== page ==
China blocked a US request for a World Trade Organization investigation into tax exemptions and refunds that Washington says give Chinese businesses an unfair advantage.
In a first-time filing to the WTO’s Dispute Settlement Body, the United States said it was “deeply concerned” about the practices it said violated world trade rules.
“China offers tax refunds, reductions and exemptions that discriminate against imported products ... or that subsidize China’s exports,” it said its request for a panel.
Mexico lodged similar complaints in a separate request for a panel that China also blocked.
WTO procedures allow countries to turn down initial requests for panels to give more time for consultations. On the second request, a panel is set up automatically. The next Dispute Settlement Body meeting is set for Aug 31.
The United States and Mexico agreed on Tuesday to merge the complaints into one dispute to be handled by a single panel.
China, in its submission to the Dispute Settlement Body, said it was “regrettable” the two complainants chose to pursue arbitration instead of continuing with bilateral talks.
It said it believed its tax laws were “fully consistent” with WTO subsidy rules and said the complaints reflected “misunderstanding” and “misallegation” on the part of the United States and Mexico.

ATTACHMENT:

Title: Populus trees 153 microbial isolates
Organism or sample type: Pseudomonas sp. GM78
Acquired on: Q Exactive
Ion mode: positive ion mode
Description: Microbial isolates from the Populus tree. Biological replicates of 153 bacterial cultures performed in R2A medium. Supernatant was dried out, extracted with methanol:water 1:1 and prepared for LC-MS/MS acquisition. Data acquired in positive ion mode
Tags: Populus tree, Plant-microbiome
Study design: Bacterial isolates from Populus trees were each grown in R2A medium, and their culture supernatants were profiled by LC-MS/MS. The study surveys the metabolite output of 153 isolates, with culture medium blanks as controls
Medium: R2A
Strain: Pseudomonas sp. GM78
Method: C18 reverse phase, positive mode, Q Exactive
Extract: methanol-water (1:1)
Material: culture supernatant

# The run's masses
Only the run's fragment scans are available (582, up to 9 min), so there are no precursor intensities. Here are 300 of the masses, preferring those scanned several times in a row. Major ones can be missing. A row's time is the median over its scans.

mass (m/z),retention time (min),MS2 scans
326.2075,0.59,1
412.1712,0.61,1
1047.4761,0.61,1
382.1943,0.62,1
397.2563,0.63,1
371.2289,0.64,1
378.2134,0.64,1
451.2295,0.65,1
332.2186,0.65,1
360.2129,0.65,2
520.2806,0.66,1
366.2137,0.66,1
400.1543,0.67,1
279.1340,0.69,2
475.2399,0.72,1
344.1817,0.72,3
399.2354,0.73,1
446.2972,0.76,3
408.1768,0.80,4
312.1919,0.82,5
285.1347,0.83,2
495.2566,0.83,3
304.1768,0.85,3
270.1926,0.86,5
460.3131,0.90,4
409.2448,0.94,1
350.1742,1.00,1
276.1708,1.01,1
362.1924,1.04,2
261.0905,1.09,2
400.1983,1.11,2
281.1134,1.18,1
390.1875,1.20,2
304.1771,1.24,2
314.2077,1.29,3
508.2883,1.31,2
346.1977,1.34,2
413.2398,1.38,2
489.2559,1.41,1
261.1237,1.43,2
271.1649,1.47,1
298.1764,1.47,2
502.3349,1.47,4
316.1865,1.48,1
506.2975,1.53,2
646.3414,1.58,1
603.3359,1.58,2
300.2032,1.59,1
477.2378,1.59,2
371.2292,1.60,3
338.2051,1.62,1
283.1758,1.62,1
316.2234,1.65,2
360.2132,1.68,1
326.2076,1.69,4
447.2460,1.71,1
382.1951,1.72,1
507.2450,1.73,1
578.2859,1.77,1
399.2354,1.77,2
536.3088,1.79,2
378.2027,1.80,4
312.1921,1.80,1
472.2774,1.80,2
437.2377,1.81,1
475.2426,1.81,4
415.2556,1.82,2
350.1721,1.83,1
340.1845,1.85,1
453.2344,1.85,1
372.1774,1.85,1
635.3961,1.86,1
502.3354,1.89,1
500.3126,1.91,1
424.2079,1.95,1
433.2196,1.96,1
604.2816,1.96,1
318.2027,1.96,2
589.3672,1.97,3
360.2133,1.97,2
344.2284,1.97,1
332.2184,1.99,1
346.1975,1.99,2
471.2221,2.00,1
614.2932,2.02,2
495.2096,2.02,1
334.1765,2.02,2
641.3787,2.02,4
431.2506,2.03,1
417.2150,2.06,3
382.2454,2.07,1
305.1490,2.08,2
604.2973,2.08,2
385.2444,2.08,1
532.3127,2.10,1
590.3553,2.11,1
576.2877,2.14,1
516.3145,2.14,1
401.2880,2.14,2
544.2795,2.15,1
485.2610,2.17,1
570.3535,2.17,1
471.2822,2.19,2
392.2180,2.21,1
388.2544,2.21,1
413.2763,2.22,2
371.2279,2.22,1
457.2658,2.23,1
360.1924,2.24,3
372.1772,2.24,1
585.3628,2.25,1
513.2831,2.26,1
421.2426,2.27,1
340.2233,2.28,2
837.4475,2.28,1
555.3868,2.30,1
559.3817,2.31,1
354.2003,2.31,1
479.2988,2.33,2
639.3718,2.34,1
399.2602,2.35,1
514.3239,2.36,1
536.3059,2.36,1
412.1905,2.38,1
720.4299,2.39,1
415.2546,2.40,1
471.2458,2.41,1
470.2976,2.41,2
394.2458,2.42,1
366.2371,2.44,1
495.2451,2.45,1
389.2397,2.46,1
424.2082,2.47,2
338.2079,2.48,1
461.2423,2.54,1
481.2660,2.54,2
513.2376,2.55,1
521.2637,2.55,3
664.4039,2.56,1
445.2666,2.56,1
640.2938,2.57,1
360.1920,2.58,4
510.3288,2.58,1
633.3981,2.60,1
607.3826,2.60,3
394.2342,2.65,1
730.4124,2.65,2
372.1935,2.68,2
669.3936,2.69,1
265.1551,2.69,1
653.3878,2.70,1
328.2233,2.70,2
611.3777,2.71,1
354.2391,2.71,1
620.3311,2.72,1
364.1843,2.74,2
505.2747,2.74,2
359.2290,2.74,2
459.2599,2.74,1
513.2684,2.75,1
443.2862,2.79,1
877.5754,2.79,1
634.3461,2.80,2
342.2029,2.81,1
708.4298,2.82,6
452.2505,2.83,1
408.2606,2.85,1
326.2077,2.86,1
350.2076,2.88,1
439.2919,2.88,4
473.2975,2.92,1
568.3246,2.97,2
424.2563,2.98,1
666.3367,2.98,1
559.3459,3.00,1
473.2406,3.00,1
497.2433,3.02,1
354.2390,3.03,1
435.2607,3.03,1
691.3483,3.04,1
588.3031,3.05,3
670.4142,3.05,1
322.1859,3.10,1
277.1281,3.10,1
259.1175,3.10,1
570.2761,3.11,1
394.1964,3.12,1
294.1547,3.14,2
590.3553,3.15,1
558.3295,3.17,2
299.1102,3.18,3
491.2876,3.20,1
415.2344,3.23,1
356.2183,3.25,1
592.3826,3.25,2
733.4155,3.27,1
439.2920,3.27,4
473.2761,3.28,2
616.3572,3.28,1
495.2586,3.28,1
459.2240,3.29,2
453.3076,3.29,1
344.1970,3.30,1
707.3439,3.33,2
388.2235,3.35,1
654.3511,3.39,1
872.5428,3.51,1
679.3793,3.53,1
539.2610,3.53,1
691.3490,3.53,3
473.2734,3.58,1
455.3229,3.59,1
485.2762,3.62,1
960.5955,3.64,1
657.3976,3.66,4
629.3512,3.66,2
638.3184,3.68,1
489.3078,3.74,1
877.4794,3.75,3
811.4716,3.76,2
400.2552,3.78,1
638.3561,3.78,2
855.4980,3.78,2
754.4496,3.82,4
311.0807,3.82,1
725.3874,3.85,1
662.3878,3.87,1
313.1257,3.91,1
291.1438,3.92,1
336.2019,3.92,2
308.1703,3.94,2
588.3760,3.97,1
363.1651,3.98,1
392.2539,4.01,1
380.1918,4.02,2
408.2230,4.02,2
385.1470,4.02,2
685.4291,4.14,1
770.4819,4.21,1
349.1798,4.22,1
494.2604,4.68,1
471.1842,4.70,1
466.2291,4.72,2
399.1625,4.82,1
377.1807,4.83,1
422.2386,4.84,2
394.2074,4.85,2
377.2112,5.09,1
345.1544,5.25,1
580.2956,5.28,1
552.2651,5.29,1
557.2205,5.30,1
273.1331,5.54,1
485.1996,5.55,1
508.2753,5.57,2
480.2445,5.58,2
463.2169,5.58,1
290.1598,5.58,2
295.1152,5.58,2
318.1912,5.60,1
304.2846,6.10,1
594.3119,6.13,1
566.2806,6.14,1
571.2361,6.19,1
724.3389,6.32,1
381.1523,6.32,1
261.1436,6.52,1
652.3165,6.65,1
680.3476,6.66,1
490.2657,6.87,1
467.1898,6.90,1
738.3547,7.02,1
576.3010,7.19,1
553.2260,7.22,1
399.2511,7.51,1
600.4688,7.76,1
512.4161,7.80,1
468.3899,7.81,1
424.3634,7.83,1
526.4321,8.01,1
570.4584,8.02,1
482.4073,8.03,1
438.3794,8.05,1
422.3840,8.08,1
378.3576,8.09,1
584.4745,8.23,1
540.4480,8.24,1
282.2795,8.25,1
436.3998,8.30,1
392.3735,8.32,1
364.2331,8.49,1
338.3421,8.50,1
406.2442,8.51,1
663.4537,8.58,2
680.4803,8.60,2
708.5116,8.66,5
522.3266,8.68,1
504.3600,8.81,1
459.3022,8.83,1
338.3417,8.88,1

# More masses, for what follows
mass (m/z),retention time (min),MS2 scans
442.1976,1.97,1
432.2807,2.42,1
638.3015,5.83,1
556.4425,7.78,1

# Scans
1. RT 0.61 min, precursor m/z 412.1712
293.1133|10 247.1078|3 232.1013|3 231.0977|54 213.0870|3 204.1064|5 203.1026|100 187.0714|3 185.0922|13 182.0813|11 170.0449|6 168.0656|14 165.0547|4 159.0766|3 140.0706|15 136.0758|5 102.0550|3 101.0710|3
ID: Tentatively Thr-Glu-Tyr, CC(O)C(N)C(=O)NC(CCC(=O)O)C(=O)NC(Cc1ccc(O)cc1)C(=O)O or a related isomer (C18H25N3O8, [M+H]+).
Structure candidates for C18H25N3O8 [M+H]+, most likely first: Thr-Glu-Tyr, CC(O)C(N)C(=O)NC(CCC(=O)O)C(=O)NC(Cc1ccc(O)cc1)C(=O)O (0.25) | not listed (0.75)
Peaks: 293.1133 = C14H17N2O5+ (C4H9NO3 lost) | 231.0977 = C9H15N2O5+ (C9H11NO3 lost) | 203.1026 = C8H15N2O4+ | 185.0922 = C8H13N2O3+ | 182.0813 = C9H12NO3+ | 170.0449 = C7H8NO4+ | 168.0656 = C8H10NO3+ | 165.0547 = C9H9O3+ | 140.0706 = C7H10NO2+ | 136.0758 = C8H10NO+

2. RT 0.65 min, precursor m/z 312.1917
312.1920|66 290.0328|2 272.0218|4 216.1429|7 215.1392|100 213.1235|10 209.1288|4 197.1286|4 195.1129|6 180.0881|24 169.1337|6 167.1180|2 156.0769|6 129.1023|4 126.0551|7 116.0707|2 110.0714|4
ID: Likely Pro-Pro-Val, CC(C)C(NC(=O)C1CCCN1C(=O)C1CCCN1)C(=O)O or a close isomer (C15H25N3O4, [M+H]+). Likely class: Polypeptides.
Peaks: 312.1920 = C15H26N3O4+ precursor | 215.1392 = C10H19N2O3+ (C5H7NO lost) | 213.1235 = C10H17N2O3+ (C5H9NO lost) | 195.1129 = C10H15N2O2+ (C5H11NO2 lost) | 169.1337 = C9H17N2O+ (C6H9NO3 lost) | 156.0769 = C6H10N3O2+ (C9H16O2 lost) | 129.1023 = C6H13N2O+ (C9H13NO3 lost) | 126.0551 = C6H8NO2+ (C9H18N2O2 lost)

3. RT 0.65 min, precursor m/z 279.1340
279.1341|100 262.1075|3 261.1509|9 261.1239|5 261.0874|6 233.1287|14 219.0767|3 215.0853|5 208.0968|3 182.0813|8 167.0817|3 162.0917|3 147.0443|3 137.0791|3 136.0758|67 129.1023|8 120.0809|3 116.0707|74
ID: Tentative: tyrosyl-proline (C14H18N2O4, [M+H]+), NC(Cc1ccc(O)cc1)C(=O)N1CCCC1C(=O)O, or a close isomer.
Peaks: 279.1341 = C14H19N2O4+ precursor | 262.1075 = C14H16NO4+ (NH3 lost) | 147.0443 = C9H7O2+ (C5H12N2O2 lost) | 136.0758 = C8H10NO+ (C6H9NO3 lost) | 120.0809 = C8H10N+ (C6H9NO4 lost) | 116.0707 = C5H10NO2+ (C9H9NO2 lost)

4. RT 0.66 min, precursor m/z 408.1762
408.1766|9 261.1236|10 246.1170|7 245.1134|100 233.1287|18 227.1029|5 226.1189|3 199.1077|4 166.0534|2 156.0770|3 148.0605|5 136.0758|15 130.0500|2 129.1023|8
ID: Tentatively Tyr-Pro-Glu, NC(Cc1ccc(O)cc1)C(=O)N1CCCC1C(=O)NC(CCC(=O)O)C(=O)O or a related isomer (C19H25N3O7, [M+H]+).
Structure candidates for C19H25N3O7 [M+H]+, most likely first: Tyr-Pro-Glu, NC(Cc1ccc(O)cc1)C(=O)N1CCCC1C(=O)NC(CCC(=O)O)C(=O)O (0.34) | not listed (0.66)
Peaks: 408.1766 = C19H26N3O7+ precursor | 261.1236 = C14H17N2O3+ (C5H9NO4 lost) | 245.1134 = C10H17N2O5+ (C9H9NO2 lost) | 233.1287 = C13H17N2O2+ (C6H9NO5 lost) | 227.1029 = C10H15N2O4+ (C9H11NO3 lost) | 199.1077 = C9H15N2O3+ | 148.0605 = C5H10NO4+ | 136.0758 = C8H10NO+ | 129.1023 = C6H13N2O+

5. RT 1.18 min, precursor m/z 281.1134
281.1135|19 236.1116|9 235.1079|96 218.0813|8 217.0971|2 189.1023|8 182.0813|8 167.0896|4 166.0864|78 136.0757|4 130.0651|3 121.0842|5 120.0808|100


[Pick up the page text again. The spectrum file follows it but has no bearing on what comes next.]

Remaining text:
China-US trade is a highly sensitive issue in the United States. Many US lawmakers and manufacturers blame Chinese state subsidies and Beijing’s exchange rate policy for the United States’ record trade gap with China, which hit $232.6 billion in 2006 and is on track to surpass that this year.
Although China eliminated one subsidy program challenged by the two countries, it also passed a revised income tax law that Washington says appears to give new prohibited subsidies.
The case is the second brought by the United States against China due to be considered by the WTO’s Dispute Settlement Body.
The United States, European Union and Canada asked the world trade arbiter last year to investigate whether China’s local content requirements discriminated against foreign auto parts.
Washington has also initiated a pair of cases against China over piracy and counterfeiting concerns, but those have not yet reached the panel stage. (Reuters)